California has a reputation as a haven for technological innovation. But the state’s largest power utility is using the lowest of low-tech solutions — rolling blackouts — to protect dry landscapes from live power lines that could spark or overheat and set wildfires.
The utility, Pacific Gas & Electric, turned off power to broad areas, including urban and suburban developments far from the risk of fire, this past week. Experts said they found it hard to understand why the utility still had to send some crews into the field to start the blackouts and then restore power rather than rely on a more centrally controlled operation.
The experts pointed to several rapidly developing types of technology that can eliminate the need for some of the most dangerous lines and limit the extent of territory left in the dark.
“It’s an incredible travesty, this sort of really crude and unsophisticated approach for dealing with what is a very serious issue,” said Jack Brouwer, an engineering professor and director of the National Fuel Cell Research Center at the University of California, Irvine.
“We have technological solutions for this that exist,” Mr. Brouwer said. Unfortunately, he said, California regulations and planning have been “insufficient for that technology to be used instead of just turning the power off.”
One of the approaches, called microgrids, involves creating power sources in or near a community, a cluster of buildings or even a manufacturing site. A microgrid can eliminate the need to transmit power over long distances.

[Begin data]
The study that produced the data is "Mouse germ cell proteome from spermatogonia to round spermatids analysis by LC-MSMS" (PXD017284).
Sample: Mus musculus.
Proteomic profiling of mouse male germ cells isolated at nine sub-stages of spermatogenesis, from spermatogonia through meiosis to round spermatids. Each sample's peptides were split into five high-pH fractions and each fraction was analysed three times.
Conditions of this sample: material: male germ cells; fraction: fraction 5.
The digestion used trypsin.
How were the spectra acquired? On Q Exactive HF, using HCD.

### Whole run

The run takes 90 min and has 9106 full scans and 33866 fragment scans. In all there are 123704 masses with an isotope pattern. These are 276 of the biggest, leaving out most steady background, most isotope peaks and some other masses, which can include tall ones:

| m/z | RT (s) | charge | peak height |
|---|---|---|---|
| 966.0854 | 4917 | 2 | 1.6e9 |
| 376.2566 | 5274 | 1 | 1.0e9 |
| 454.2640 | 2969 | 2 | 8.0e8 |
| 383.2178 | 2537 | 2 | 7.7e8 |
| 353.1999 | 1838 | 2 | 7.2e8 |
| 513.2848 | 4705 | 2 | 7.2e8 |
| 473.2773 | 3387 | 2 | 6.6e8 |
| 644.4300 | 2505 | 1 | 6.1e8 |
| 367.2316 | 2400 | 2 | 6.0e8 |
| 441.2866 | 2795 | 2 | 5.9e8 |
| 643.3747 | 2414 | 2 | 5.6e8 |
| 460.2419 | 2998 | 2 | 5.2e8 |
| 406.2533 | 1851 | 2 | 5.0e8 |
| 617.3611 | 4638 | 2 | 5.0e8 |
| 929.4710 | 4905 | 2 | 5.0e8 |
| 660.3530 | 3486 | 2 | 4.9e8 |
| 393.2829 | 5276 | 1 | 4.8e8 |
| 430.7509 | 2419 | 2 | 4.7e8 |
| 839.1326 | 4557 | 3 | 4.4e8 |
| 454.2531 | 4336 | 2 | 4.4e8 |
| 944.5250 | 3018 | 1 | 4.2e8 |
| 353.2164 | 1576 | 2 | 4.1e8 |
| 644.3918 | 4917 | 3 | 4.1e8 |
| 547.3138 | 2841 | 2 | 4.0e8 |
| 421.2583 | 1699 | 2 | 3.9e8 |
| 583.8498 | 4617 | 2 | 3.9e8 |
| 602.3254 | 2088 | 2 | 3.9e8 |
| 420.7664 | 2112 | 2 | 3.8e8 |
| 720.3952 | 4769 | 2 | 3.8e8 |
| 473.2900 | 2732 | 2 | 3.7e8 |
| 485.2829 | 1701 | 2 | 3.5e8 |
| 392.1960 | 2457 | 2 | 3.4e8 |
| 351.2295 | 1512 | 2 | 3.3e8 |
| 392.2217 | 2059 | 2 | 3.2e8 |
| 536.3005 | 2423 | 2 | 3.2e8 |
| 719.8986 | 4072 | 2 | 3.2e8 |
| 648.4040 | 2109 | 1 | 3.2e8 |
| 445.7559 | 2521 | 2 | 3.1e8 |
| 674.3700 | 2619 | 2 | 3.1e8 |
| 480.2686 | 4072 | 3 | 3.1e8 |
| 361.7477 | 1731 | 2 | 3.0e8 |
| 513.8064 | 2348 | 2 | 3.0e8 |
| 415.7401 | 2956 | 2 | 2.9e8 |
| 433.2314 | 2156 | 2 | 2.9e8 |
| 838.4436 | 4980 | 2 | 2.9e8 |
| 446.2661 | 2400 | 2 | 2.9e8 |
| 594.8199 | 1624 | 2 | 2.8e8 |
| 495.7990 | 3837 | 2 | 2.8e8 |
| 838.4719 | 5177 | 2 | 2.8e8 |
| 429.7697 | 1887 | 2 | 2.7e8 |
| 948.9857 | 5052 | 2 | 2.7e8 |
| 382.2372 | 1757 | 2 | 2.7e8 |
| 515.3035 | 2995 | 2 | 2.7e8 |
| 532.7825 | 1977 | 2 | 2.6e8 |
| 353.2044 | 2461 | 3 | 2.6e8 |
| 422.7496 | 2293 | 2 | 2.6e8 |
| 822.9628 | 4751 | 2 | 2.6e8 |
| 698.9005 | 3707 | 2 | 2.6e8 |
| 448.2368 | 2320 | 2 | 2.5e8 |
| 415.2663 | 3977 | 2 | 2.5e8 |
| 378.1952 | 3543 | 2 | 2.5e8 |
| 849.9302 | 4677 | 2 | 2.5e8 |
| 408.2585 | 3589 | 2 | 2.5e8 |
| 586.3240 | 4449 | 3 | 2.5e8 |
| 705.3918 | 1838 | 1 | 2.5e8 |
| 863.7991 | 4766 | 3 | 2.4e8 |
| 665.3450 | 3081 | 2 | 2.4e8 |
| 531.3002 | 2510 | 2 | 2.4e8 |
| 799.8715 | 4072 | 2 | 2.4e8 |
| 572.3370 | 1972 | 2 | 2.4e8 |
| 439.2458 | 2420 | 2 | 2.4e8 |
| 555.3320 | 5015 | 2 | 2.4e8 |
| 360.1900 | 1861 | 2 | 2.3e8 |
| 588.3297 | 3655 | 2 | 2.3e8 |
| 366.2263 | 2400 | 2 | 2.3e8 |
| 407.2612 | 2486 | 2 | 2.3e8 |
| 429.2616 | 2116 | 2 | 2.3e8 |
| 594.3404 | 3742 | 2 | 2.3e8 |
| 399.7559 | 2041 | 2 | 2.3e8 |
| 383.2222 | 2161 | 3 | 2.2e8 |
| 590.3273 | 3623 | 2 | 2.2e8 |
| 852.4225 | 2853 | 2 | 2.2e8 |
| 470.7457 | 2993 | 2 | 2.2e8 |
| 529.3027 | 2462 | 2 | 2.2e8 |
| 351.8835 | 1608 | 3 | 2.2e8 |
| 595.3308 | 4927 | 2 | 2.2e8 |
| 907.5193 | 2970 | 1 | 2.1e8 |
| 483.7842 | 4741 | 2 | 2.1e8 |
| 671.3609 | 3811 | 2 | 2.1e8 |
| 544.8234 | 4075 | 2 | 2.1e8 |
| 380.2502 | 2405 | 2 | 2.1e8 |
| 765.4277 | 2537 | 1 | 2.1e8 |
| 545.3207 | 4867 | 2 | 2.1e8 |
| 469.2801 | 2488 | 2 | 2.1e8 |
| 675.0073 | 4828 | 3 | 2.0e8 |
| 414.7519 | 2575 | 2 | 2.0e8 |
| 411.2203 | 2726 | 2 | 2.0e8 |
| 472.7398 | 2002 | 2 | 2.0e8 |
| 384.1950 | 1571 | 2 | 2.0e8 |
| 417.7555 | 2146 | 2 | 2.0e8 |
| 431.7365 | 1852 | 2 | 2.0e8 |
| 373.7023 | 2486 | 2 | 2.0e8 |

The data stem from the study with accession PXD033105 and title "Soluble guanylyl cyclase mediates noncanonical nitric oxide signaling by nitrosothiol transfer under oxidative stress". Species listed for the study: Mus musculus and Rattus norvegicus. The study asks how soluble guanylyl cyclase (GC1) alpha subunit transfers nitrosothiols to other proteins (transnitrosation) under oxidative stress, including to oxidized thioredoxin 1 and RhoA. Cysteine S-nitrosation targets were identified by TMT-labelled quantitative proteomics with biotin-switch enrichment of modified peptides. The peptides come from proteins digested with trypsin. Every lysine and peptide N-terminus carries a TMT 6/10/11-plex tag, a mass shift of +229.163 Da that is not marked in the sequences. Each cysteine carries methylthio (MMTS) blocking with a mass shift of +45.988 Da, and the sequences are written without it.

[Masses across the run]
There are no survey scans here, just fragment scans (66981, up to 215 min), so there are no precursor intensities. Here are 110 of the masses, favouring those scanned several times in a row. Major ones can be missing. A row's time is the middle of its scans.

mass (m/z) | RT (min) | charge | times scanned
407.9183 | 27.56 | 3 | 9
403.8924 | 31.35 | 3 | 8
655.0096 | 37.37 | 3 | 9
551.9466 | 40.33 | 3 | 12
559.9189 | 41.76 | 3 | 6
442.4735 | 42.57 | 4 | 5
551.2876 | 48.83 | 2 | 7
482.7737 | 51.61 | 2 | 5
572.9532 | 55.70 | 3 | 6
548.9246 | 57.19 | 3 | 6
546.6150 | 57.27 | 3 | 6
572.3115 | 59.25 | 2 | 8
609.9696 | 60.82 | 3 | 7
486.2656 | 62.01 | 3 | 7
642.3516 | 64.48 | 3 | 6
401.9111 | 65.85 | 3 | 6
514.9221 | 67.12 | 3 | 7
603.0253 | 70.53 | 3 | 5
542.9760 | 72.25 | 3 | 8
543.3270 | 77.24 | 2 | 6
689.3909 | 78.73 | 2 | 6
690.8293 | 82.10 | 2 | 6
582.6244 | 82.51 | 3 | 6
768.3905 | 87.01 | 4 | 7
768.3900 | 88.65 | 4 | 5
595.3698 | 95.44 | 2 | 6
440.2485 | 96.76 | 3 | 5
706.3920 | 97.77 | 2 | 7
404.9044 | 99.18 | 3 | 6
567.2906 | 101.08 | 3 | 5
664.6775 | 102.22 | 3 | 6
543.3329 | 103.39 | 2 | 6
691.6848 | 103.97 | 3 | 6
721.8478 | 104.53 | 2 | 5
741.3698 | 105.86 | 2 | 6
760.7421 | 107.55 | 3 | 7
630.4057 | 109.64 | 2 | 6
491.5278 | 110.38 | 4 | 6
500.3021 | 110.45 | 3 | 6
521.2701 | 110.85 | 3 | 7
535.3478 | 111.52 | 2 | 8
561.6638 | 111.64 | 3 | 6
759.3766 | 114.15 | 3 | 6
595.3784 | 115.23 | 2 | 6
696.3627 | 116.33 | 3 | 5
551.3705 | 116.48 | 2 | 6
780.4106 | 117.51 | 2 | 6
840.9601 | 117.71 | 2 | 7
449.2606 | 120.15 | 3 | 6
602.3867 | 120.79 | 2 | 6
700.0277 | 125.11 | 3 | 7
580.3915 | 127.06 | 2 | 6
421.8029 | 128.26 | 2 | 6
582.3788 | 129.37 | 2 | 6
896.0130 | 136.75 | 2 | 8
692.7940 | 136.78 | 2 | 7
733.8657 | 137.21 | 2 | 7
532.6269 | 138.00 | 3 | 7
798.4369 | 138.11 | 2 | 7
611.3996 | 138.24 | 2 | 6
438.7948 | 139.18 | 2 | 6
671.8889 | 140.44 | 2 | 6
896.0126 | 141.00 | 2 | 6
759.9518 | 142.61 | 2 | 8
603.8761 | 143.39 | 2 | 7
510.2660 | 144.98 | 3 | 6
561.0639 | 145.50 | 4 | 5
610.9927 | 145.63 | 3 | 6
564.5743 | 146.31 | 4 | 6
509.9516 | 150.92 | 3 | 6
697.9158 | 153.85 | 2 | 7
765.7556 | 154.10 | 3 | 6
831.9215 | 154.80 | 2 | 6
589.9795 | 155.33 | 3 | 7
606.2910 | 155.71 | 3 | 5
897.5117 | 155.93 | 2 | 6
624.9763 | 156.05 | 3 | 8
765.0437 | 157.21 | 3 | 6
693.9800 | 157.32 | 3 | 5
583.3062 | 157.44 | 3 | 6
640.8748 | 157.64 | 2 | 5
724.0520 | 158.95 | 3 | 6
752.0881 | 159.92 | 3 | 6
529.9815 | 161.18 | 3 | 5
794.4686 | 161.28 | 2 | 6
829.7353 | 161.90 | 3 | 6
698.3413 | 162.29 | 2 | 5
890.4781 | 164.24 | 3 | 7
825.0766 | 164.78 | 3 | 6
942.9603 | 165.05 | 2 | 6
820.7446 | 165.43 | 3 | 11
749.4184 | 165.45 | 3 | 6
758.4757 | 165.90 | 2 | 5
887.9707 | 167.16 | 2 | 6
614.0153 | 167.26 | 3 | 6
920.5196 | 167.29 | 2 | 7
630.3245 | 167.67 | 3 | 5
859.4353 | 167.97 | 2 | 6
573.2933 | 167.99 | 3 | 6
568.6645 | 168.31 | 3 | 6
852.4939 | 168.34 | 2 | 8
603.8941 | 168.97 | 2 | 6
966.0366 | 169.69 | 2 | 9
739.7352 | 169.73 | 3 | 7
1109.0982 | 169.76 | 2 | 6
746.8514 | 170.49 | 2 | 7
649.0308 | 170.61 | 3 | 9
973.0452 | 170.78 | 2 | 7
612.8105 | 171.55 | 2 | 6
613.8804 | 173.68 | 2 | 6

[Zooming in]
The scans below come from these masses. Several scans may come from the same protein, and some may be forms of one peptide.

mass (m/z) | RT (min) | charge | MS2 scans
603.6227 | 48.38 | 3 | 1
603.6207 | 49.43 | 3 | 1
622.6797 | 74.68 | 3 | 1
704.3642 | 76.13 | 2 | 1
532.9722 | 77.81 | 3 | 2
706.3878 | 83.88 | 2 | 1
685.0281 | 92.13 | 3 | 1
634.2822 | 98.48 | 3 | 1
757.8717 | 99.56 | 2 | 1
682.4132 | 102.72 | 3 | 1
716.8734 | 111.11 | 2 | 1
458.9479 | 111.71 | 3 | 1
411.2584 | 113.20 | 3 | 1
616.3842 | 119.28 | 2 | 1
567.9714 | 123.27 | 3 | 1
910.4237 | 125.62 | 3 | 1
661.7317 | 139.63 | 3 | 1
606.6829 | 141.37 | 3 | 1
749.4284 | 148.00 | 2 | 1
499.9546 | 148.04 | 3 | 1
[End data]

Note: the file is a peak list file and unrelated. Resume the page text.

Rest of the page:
Depending on how the microgrid is designed, some or all of the lights can stay on, whether or not the main grid is energized.
Amory Lovins, a co-founder and former chief scientist of Rocky Mountain Institute, a nonprofit group that focuses on energy, said that the vast majority of power outages begin with failures of the grid — the transmission and distribution lines and the equipment surrounding them — rather than with power plants. In places like California, those failed power lines can generate fires.
“That’s part of the logic of microgrids,” Mr. Lovins said. “It’s not big enough to need long-distance transmission, which is where a lot of the fire issues are arising.”
“It could be part of the solution in California,” Mr. Lovins added.
Some industry experts defended PG&E’s use of the blackouts.
“It’s one of the tools in the toolbox, and given that safety is paramount, they are erring on the side of caution,” said Scott Aaronson, vice president for security and preparedness at the Edison Electric Institute, an industry group. “It’s not exactly an elegant solution, but it does save lives and property.”
He added, “They’re doing what they can given the topography that they serve and where the threats of ignition are.”
A town that uses microgrids can disconnect from the main grid either temporarily or permanently, depending on how the microgrid is designed. Some communities that have experienced frequent blackouts are taking a closer look at using microgrids to unplug themselves from the broader power system during emergencies. That way, they can use a variety of local power sources, like diesel generators, solar panels, gas turbines or fuel cells.
Fuel cells are a particularly efficient power generator. Both fuel cells and gas turbines usually rely on another grid — the highly reliable network of natural gas pipelines beneath the ground.
The town of Borrego Springs, which is 86 miles northeast of San Diego and is served by a single long-distance transmission line, uses a microgrid. After a wildfire took down that line in 2007, leaving the town’s 3,500 residents stranded without power for two days, the local utility, San Diego Gas & Electric, built a microgrid demonstration project for the town.